Taking a Day to Celebrate

Every year when I leave a summer horse show, coated in 15 layers of sweat and filth, rubbed raw in places that shouldn’t ever be, I think “omg, why did I do that? That was miserable.” and then the next year I do it again anyway.

Horse people, we are gluttons for punishment.


I feel a little bit like a walking piece of beef jerky today. I drank 12 bottles of water in less than 24 hours (and was asleep for 8 of those hours) but I still basically attached my mouth to the hose after XC and chugged. Then stopped on the way home for a Powerade and chugged that too. I have to give the show management many props for how they organized the ride times this year, though. My dressage was late on Saturday evening, and we were done with stadium and XC before 9am on Sunday. The riding parts were the most pleasant.

The show recap will have to wait until tomorrow though, mostly because I need to organize myself a bit more before I tackle that. Spoiler alert: we won.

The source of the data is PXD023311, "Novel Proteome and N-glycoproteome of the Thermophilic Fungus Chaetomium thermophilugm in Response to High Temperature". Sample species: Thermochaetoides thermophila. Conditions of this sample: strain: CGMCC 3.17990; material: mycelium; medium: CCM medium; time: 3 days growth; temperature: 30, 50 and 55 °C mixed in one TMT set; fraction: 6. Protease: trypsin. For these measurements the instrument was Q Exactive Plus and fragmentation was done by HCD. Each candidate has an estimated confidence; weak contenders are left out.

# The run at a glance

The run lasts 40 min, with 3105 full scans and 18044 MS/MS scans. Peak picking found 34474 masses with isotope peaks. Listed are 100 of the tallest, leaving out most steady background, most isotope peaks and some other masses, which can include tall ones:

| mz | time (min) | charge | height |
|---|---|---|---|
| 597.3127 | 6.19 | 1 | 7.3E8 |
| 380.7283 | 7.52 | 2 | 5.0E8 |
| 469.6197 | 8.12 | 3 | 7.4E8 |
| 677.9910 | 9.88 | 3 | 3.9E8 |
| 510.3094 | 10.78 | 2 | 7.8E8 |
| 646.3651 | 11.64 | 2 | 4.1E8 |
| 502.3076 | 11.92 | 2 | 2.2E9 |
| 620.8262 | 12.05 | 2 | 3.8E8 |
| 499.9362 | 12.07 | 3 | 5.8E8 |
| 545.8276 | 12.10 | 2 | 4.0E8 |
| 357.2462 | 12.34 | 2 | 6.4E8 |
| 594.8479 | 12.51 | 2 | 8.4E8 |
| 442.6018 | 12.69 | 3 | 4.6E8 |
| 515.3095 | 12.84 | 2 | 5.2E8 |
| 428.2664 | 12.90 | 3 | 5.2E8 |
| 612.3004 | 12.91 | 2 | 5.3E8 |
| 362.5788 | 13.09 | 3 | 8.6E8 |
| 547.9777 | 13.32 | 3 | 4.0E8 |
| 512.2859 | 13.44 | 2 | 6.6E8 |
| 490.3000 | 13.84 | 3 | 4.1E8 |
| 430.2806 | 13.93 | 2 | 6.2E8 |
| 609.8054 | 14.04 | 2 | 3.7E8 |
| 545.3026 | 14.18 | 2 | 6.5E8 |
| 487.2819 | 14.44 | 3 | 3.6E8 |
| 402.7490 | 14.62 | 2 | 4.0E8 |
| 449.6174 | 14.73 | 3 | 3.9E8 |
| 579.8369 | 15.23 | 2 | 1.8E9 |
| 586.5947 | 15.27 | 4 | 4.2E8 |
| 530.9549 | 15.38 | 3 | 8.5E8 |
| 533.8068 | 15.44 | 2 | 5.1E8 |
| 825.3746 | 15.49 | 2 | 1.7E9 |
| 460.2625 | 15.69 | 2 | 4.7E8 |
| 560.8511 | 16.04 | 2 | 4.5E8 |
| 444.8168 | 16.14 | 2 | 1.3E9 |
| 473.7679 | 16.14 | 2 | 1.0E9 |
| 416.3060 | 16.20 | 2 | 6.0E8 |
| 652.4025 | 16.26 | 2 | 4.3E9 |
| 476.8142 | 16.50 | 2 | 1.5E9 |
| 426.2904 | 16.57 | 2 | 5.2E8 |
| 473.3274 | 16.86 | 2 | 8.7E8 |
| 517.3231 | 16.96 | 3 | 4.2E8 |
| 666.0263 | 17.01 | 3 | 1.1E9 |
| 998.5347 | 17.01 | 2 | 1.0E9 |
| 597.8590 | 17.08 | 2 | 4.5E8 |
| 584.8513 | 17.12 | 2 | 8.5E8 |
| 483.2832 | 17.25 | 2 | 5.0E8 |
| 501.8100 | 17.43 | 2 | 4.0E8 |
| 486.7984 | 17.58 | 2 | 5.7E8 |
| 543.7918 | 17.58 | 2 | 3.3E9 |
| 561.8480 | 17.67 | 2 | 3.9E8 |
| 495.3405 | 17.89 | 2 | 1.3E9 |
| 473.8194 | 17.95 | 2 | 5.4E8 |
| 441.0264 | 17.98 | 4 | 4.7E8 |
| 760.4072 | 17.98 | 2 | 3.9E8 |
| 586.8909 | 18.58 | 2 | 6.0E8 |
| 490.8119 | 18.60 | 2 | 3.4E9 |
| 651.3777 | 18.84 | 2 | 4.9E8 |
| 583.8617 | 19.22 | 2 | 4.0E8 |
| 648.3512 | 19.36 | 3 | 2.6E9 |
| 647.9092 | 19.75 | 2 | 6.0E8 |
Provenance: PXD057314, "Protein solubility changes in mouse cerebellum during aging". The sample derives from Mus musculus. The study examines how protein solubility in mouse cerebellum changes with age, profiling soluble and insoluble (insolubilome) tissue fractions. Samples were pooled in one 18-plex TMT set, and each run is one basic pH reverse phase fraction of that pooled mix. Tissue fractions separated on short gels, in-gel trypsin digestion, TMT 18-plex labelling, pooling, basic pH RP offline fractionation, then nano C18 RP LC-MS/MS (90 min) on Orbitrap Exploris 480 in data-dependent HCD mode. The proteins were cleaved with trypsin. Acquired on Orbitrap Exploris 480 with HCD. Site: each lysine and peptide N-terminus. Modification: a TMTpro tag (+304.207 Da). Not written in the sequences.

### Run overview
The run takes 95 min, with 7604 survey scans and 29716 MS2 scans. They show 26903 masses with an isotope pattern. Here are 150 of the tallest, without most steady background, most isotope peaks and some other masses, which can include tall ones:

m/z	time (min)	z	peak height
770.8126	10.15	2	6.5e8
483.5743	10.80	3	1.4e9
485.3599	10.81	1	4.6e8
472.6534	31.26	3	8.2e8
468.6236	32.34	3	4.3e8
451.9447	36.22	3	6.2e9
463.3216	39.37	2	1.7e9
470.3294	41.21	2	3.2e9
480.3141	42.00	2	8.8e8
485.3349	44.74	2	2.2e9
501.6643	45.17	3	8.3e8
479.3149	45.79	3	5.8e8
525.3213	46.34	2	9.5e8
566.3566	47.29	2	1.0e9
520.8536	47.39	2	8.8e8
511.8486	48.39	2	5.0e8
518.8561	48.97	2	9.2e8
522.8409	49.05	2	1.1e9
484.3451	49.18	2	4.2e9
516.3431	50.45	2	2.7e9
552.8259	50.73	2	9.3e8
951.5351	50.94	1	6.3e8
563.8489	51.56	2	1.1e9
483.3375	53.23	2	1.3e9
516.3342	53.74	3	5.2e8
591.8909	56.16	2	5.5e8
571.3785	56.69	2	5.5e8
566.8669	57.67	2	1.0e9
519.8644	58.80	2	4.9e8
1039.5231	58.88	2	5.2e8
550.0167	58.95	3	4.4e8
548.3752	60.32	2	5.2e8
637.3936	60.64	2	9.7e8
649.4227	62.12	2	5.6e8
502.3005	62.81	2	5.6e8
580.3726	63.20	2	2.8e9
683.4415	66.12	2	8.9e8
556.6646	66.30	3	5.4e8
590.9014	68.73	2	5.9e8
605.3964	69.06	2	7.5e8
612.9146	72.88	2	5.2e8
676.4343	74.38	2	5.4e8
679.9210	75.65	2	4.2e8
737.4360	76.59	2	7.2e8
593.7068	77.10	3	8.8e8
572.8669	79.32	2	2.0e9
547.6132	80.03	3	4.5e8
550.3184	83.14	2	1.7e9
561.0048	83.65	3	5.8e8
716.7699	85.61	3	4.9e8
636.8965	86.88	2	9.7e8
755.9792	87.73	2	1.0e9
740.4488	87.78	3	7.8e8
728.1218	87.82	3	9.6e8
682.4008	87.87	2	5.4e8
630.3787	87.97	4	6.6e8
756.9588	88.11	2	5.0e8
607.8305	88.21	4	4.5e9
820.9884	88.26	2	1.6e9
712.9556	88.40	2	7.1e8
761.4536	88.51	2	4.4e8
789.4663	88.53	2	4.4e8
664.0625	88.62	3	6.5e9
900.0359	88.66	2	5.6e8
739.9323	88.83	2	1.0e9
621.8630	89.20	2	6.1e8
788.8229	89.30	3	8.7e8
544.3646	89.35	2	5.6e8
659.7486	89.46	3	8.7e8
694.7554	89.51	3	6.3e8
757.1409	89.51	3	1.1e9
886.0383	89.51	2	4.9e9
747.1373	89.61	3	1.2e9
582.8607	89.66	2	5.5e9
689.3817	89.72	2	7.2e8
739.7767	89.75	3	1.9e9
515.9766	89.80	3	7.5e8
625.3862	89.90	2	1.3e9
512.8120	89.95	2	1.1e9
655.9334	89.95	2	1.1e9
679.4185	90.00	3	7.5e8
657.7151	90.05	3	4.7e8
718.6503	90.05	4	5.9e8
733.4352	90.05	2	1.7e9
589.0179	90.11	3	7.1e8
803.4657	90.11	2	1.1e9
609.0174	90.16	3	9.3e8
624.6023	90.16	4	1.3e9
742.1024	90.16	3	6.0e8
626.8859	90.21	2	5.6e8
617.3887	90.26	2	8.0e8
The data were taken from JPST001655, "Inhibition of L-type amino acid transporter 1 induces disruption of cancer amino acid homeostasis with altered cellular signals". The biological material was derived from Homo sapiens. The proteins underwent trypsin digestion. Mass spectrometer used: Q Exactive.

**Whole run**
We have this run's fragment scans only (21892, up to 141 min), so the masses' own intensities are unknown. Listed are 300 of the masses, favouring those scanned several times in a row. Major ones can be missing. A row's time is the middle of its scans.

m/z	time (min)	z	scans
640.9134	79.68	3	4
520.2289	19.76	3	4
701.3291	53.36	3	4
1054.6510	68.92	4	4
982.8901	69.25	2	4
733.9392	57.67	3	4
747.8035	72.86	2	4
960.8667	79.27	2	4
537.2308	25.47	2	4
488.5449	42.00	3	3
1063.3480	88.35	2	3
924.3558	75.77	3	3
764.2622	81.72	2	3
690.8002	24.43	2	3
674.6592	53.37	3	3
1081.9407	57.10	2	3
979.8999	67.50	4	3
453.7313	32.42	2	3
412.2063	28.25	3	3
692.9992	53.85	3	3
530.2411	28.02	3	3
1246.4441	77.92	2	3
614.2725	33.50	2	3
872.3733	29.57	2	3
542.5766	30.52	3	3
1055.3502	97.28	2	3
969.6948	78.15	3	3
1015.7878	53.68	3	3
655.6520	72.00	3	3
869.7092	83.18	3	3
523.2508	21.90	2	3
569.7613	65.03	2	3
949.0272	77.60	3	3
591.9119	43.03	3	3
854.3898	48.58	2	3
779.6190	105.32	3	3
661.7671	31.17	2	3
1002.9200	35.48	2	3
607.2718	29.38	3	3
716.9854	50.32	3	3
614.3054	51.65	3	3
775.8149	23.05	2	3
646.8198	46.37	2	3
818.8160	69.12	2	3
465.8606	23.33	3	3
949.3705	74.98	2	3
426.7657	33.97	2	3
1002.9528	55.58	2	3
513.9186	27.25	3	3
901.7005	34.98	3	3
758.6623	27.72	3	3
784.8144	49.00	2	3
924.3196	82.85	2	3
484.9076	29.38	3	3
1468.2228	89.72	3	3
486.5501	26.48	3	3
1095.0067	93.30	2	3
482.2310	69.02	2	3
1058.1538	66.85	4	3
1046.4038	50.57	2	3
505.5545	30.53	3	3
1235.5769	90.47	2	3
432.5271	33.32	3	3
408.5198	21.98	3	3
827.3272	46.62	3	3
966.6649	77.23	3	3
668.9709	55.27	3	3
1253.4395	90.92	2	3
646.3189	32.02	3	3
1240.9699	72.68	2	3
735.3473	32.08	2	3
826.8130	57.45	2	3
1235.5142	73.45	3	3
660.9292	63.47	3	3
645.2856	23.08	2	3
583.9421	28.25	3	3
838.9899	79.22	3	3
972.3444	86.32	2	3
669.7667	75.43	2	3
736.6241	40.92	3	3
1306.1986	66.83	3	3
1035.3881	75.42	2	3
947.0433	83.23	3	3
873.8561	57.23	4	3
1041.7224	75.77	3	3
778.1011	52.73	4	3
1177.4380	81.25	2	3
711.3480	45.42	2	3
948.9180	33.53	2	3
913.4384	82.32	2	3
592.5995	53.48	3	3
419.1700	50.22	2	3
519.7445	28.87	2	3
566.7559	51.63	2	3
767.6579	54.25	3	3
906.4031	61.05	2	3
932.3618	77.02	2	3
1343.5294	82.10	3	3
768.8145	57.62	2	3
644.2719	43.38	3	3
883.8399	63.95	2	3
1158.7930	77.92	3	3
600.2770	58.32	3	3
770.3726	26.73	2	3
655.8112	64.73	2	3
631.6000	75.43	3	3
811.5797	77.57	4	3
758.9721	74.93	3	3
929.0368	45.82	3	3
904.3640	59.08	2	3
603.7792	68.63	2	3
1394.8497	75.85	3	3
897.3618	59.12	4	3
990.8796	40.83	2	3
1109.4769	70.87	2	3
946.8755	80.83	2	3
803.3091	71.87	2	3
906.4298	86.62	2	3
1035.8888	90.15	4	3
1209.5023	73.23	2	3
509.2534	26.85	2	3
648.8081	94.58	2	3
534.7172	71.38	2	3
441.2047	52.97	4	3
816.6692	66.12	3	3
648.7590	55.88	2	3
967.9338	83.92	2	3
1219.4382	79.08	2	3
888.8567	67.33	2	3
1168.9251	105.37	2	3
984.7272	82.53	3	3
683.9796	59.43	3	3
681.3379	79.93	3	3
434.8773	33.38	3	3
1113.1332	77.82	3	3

But I have to be honest, it didn’t really feel like a very deserving win. I made some mistakes and had some bleh moments and picked up my ribbon mostly just feeling like I’d ended up on the lucky end of things that day. A friend of mine said that I was the most self-deprecating person she knew, a comment that I kept mulling over as I packed my things and started driving home. I fell into a cycle of glancing at the ribbon on the dash, mulling over my rounds in my head, and then thinking about her observation.

Finally I got tired of myself and starting flipping through radio stations, trying to find literally anything without static until I could get enough signal to turn on Spotify. Quite serendipitously, as I was pushing that Seek button over and over and over, one sentence came through loud and clear out of the static – “There ain’t nothing gonna steal my joy”.Β Not sure if you’ve ever spent much time driving through Texas, but the stations we unfailingly have the most coverage for are the Christian stations, and that’s what this was. The signal quickly faded away to static again as I went down the hill, but I found myself pausing for a second on that particular lyric.